Matt Baker visits the beautiful Hardcastle Crags near Hebden Bridge, and John Craven launches this year's photographic competition.
This week Matt Baker is in West Yorkshire at the beautiful Hardcastle Crags near Hebden Bridge. It’s 50 years since protesters saved this beauty spot from being turned into a reservoir. These days it’s a different kind of watery enemy that threatens - floodwater - so Matt joins volunteers working on various ways to prevent future flooding. He also spends an afternoon exploring the special habitat and diverse wildlife that thrives in this natural gorge, and whose existence depends very much on preventing floods.
Meanwhile, Anita Rani meets a woman looking to change our laundry habits with tiny sheep-shaped tumble dryer balls. Anita also meets the dairy farmers whose Pontefract cake flavoured ice cream helped them bounce back after lean times in the farming industry. John Craven is joined by fellow judges Simon King and Cerys Matthews to launch this year’s photographic competition, Adam meets the Devon shepherd who’s taking on the best sheep shearers in the world and beating them hands down, and Joe is on the trail of the smugglers targeting one of our most endangered creatures - glass eels.
Matt is in west Yorkshire - famed for its wild moors and it’s often wilder weather. When it rains here, it really rains.
Calderdale was hit hard by flooding back in 2015 but today the community has rallied around and is fighting back.
Matt's here to find out more about "Slow the Flow Calderdale", a dedicated group of volunteers led by Stuart Bradshaw.
He discovers how the group has built 400 'leaky dams' to help control flooding in the future.
Joe is on the trail of the global gangsters behind a £3bn smuggling network targeting the UK’s critically-endangered baby - or 'glass' - eels.
The numbers of European eel have plummeted in the past 40 years yet there is a huge demand for their meat as a delicacy in Asia.
Since 2010, exporting them out of the EU has been banned but that hasn't stopped criminal gangs from cashing in.
After meeting the licensed elvermen on the banks of the River Severn in Gloucestershire, Joe poses online as a fisherman with baby eels to sell.
He's soon approached by dealers from China and Russia, looking to illegally export eels out of the EU.
Yorkshire Ice Cream
Thirteen years ago, Jeremy and Louise Holmes thought they’d have to sell the dairy farm at Denby Dale that had been in Jeremy’s family for three generations.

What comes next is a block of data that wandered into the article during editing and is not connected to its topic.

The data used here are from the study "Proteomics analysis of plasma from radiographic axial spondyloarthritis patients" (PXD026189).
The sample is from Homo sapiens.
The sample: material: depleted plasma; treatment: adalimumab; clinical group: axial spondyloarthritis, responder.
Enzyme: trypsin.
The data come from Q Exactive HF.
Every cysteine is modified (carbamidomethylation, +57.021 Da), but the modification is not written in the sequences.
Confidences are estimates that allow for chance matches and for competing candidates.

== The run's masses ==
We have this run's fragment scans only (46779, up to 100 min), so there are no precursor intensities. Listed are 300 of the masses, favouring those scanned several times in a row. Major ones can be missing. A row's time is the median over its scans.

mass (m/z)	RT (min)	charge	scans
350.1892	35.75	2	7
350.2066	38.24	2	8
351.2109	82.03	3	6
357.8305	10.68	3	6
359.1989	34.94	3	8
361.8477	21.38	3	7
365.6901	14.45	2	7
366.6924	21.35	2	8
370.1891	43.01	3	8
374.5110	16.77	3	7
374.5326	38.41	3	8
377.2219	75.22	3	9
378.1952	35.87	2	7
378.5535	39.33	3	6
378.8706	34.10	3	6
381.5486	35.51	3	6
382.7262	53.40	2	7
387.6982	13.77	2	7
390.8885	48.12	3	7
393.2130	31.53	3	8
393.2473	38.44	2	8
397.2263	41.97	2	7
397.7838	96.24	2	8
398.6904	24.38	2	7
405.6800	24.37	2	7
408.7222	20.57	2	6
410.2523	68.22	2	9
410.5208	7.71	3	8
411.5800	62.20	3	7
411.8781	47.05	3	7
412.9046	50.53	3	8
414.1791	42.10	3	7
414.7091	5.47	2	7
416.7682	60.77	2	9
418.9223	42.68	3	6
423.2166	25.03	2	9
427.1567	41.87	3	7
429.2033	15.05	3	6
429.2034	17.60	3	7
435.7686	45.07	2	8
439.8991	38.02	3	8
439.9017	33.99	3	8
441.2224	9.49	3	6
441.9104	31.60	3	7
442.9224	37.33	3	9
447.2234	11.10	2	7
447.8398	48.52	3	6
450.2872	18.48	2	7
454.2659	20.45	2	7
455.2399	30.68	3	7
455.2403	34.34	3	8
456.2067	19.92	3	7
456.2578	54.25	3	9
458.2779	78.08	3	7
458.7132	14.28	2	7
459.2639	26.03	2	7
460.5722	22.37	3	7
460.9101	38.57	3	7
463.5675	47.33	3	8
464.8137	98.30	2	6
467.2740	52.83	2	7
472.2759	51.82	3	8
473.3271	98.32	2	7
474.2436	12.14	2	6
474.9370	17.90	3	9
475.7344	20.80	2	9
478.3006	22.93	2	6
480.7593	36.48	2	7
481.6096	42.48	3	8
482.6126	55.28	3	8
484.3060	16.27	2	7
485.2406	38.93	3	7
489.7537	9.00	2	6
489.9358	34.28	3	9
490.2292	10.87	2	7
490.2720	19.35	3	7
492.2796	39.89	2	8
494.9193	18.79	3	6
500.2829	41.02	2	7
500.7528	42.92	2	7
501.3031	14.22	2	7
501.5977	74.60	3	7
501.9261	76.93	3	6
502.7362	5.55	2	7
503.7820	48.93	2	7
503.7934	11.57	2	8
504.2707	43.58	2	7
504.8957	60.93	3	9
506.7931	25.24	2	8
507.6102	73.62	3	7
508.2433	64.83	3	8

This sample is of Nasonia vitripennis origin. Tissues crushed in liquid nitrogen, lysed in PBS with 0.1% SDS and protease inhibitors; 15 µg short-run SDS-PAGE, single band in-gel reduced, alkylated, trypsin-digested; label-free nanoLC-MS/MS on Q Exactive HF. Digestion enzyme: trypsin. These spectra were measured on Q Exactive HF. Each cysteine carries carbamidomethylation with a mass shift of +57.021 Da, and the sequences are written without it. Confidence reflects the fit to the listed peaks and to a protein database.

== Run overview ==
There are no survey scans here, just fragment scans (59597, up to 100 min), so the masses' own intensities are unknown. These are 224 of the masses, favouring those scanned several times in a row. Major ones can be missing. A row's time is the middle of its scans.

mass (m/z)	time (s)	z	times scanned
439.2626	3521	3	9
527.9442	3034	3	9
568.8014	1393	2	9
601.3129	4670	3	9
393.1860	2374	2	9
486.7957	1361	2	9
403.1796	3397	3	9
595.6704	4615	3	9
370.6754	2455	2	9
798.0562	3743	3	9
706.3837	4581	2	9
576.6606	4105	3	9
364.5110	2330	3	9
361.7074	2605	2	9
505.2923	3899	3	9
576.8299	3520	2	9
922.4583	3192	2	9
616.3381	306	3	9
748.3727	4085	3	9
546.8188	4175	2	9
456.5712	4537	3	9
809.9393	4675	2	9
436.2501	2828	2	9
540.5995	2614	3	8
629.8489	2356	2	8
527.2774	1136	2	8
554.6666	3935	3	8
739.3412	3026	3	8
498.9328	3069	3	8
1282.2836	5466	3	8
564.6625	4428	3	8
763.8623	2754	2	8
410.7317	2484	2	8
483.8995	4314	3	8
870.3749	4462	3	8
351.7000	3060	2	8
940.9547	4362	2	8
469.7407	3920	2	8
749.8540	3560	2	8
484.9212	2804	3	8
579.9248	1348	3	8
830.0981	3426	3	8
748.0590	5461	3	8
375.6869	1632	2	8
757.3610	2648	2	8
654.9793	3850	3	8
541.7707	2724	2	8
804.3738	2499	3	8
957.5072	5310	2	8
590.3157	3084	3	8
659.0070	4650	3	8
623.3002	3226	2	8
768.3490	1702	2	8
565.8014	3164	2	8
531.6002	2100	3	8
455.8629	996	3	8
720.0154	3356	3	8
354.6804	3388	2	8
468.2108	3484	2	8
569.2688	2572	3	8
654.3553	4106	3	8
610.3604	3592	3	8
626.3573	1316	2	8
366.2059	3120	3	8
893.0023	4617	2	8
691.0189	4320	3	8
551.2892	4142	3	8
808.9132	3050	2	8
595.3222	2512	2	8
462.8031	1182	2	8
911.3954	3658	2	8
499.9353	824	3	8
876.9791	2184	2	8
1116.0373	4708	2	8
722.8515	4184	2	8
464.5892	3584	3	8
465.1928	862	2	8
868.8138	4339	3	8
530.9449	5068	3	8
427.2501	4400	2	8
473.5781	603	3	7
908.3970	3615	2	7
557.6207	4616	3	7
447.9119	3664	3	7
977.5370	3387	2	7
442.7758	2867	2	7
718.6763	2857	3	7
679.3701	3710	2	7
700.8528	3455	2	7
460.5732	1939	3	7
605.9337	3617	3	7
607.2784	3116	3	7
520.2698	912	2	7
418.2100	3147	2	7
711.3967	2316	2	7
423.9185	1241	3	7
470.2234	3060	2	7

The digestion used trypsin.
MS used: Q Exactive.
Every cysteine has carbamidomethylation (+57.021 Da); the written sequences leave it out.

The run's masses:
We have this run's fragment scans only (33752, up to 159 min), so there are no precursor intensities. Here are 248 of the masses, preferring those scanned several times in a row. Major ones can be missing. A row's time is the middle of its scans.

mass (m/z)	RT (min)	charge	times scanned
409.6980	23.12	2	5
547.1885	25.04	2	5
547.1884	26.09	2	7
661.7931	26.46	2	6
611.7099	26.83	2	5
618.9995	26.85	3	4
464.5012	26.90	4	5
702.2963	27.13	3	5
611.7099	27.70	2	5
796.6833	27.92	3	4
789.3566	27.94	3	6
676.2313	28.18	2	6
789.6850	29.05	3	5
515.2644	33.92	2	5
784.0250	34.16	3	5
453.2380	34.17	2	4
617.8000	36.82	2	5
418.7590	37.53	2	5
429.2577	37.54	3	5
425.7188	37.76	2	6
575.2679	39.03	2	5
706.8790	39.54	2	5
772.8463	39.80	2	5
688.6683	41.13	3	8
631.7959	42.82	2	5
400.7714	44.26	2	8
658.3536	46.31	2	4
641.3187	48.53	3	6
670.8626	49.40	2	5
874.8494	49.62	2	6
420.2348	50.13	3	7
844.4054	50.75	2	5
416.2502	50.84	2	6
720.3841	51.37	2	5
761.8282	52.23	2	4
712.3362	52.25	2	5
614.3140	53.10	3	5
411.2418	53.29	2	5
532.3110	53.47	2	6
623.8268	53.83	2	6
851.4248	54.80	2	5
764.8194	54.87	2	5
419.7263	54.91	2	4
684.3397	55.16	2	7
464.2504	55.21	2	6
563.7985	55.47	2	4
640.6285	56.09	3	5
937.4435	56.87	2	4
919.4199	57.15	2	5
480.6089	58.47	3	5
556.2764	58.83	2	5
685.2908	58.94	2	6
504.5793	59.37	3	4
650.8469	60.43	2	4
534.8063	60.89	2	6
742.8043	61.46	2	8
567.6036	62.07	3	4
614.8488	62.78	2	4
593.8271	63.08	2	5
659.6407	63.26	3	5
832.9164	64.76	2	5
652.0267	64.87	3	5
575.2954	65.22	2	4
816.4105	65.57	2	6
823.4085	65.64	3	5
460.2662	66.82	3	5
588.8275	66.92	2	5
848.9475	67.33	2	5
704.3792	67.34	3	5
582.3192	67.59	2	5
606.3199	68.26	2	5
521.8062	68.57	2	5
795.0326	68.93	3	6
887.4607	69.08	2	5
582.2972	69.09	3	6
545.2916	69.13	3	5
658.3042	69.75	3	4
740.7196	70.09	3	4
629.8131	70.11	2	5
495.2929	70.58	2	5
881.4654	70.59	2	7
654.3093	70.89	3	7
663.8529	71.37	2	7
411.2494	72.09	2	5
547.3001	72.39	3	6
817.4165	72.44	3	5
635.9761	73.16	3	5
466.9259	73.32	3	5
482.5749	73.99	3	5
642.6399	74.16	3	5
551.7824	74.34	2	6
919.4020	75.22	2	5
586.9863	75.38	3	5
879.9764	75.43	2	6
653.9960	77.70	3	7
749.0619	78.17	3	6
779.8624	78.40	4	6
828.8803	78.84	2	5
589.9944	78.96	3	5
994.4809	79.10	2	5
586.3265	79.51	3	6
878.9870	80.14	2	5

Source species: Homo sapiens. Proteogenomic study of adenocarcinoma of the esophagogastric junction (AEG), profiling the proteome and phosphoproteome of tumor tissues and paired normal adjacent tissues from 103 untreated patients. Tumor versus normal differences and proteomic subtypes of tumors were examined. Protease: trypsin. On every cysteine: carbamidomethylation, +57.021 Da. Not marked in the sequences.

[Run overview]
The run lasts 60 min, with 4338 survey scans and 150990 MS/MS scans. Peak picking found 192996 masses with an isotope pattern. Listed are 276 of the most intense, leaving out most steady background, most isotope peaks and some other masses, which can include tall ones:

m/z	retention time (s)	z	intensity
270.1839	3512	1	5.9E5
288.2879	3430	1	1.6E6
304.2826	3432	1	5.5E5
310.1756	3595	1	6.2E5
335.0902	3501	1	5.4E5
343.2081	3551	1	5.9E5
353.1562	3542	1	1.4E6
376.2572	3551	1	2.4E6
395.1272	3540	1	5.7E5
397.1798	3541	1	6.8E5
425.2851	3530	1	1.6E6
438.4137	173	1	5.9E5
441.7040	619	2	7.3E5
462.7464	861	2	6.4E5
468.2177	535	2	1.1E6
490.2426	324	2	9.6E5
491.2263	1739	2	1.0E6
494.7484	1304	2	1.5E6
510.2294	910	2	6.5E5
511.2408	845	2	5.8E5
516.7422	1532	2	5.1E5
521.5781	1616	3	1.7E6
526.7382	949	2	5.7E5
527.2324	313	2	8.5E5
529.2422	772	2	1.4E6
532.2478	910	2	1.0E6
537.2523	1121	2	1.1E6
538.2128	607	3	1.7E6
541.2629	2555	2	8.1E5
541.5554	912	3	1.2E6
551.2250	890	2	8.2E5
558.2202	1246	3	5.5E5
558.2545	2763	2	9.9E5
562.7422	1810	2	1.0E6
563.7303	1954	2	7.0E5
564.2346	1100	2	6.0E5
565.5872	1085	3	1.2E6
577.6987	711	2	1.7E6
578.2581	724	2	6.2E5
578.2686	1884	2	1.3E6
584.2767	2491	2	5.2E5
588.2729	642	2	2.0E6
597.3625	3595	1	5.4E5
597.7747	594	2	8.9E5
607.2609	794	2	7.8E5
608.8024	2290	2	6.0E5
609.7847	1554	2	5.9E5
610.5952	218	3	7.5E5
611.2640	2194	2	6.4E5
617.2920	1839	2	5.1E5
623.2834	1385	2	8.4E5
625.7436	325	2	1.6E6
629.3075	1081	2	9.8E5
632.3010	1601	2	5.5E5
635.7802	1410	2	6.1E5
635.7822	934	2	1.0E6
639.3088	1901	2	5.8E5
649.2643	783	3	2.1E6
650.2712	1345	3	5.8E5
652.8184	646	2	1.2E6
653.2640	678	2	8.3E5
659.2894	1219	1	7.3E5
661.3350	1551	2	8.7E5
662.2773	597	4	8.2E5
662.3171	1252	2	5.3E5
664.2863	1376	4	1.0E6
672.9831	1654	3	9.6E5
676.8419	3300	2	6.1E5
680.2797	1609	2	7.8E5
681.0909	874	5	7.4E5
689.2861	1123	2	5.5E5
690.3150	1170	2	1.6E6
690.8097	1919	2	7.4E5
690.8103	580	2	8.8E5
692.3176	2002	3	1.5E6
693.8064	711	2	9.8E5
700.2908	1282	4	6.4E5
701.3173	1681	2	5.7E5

They had surplus milk and, with fewer people having bottles delivered, their days were numbered.
But a love of ice cream inspired them to change tack and they used their milk to create a small range of ice creams which they sold in a parlour.
That’s expanded with a range of flavours that today celebrate all things Yorkshire - and Anita's lucky enough to join them for a taste-test challenge..
Countryfile Photographic Competition
John is joined by fellow judges Simon King and Cerys Matthews to launch this year’s photographic competition.
The theme is 'Beauty and the Beasts' and we're looking for photographs that capture the beauty of our countryside and the wildlife, working animals and people within it.
The judges visit Eastville Park on the edge of Bristol to share some tips on how to take that perfect countryside shot.
The sheep-shearing season is fully under way and Adam heads to Dorset to meet a young shearer who is a cut above the rest.
Twenty-year-old Henry Mayo recently made history Down Under by being the first Englishman in more than 30 years to win one of the biggest shearing events in the world – the New Zealand shears.
But on home turf, will he have what it takes to win at one of our own top events at the Royal Bath and West show?
The lush pasture of west Yorkshire’s hills has become a sanctuary for a herd of Hebridean sheep.
Anita meets Nina Baptiste who has a maternal approach to her 80 strong flock. She was so keen to provide them with a calm peaceful environment that she uses blade shearer Naomi Reynolds, who quietly takes off their woolly fleeces without noisy clippers.
The fleeces are put to good use - local craftswoman Sarah Turner creates woolly tumble dryer balls using Nina’s wool.
Anita helps Nina prepare the sheep for the summer before attempting to put a face on one of Sarah’s woolly balls with a traditional felt pick.
|Executive Producer||William Lyons|
|Series Producer||Joanna Brame|